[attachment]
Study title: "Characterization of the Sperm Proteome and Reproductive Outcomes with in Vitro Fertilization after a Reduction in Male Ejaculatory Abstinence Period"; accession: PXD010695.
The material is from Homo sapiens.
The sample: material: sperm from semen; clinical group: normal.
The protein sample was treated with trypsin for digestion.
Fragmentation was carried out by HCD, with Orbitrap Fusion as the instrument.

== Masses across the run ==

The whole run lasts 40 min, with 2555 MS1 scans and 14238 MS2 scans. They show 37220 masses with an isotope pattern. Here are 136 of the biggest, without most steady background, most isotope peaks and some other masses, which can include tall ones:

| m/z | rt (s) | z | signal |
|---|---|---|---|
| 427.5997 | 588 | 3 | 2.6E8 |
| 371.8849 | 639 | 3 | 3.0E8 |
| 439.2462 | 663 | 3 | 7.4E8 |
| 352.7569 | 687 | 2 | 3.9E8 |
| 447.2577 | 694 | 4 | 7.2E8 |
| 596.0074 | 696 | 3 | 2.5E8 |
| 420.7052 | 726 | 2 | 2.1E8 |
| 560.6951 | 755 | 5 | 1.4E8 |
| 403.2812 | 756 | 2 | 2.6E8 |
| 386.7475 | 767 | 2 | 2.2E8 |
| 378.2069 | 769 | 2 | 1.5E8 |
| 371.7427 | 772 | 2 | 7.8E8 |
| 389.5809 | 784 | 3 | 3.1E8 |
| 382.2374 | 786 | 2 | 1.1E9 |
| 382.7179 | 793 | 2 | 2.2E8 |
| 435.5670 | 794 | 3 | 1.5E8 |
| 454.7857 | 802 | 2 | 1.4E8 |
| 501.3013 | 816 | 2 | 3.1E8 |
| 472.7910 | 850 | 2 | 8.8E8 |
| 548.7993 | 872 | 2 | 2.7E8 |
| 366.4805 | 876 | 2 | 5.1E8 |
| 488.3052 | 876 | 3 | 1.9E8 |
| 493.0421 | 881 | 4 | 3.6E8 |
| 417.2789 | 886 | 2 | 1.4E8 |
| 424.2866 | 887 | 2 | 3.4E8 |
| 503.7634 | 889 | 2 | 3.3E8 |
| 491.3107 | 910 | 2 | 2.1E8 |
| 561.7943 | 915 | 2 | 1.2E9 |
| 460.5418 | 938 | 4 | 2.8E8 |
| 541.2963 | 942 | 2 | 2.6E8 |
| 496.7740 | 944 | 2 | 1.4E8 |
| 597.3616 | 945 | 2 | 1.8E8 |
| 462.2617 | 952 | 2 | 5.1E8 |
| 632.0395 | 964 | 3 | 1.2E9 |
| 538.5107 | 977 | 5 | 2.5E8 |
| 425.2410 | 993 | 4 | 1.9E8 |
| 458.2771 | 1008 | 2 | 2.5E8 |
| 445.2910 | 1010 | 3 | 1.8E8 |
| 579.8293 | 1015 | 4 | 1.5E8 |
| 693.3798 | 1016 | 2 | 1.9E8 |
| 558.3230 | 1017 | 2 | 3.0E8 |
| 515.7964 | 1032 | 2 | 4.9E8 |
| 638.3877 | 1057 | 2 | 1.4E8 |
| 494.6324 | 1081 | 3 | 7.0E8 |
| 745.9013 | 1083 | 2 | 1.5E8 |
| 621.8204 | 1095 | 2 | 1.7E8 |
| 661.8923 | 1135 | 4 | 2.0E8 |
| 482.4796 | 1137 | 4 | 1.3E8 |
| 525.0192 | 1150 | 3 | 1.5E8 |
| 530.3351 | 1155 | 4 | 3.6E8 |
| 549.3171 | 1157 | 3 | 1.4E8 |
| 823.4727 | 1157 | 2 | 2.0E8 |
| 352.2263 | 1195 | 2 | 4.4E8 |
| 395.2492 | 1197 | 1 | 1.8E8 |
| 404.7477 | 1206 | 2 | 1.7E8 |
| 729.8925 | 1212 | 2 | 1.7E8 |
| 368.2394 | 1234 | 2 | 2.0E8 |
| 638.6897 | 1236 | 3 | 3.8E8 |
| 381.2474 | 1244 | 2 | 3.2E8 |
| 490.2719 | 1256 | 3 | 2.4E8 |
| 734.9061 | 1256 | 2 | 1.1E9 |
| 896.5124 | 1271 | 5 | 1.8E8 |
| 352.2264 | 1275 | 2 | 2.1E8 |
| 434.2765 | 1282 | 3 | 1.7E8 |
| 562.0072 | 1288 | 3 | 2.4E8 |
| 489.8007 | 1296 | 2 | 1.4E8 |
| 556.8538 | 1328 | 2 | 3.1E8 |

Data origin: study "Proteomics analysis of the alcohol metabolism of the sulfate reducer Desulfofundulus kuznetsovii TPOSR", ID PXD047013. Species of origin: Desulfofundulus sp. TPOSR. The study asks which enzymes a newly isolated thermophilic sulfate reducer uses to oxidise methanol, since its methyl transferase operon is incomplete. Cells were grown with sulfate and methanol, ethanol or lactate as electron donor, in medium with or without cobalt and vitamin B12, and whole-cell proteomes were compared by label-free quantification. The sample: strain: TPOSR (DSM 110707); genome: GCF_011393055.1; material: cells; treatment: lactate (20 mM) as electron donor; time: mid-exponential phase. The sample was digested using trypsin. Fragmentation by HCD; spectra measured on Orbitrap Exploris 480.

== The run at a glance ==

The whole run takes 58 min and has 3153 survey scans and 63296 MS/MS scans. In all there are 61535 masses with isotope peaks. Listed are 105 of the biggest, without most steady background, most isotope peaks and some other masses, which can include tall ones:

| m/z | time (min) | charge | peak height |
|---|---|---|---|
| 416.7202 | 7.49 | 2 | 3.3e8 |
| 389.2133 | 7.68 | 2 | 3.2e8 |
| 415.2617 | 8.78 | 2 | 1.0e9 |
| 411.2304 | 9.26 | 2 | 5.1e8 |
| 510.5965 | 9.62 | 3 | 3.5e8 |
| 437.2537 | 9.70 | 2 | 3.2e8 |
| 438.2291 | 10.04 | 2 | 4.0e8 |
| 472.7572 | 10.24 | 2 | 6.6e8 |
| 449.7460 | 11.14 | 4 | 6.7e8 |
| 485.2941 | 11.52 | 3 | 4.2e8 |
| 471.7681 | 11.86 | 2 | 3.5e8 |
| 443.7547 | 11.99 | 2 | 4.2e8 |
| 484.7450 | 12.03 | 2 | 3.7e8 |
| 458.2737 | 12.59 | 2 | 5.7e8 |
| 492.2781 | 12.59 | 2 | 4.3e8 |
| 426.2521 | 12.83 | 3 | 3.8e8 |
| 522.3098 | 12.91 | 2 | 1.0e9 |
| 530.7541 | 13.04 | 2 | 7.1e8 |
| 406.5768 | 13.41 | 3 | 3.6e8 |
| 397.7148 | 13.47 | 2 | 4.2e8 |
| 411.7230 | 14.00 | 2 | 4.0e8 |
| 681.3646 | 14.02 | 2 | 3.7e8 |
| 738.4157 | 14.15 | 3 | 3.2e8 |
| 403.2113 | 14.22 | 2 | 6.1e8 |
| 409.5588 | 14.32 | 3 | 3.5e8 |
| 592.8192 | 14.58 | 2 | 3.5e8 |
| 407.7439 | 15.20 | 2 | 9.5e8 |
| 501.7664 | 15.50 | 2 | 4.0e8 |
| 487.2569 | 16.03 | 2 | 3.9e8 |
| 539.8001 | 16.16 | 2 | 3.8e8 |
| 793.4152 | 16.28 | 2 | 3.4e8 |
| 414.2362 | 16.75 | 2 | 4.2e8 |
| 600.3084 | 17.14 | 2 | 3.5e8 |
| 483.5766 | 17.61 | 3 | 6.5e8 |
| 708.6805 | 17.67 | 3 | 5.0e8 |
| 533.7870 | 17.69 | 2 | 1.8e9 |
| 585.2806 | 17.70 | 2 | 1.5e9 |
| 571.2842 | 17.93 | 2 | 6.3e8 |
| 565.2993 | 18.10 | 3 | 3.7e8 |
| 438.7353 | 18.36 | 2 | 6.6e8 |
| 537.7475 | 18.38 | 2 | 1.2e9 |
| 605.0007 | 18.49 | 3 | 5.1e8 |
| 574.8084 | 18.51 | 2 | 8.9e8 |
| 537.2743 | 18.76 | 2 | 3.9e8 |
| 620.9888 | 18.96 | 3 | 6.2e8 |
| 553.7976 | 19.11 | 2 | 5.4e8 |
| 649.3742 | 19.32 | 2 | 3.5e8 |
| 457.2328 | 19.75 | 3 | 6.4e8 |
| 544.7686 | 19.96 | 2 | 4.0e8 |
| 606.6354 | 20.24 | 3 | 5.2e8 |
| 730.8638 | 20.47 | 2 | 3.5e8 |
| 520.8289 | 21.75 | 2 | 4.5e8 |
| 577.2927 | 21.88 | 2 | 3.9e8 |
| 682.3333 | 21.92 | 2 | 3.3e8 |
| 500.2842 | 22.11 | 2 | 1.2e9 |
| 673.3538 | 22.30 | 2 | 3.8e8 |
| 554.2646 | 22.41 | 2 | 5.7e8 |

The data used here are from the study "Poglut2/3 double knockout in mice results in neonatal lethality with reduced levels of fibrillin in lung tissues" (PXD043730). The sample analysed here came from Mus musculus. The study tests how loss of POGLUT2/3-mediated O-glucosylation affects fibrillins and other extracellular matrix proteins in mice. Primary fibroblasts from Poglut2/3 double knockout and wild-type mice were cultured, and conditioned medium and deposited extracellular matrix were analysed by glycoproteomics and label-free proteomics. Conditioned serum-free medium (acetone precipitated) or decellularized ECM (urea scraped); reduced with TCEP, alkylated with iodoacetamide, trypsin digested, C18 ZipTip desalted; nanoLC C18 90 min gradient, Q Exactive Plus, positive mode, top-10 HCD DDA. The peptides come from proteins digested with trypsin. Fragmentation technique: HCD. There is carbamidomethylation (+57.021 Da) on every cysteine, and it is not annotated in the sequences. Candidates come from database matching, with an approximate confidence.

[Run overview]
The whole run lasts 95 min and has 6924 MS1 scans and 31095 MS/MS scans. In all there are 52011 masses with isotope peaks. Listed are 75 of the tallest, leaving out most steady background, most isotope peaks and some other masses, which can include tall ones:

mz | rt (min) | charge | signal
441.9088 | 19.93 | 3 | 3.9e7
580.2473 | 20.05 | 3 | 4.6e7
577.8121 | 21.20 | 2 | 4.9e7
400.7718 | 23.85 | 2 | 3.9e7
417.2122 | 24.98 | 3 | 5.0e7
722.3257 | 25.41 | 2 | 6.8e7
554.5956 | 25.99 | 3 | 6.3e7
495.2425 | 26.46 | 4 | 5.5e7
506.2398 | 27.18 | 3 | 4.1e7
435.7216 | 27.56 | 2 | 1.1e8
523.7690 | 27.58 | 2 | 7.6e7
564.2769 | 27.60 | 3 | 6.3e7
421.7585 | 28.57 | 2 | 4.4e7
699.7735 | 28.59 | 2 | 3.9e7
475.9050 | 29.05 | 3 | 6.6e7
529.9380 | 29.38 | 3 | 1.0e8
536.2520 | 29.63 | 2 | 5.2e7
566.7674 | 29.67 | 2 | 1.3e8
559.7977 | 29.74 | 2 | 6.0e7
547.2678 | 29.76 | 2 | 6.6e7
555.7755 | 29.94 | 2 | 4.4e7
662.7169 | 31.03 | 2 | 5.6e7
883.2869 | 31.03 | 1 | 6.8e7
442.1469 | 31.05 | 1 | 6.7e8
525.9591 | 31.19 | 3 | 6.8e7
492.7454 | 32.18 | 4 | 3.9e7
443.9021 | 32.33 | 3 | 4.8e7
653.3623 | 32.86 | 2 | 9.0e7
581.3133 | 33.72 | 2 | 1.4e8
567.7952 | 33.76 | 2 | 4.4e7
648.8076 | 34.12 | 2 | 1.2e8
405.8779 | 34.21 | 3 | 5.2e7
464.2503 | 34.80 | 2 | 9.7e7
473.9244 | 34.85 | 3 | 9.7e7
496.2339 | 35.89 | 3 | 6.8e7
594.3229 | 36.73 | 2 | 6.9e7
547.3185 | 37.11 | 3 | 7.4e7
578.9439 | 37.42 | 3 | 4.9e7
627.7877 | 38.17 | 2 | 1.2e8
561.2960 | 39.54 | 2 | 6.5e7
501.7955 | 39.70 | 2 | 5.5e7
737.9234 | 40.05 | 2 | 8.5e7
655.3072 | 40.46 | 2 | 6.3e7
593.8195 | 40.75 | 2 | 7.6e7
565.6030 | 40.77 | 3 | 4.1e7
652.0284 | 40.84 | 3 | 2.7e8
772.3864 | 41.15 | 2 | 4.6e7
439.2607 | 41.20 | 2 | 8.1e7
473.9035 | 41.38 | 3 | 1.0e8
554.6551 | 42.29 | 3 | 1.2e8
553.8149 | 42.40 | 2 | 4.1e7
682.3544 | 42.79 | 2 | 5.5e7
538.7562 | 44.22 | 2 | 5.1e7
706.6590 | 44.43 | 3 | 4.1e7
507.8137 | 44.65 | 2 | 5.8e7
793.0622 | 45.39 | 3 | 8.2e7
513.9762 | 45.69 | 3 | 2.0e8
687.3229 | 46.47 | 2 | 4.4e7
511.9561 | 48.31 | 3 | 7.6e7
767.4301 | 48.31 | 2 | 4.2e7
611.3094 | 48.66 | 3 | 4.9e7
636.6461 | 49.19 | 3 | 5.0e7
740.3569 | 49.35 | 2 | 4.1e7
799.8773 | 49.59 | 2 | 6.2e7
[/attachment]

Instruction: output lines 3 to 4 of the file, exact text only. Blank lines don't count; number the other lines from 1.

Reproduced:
The sample: material: sperm from semen; clinical group: normal.
The protein sample was treated with trypsin for digestion.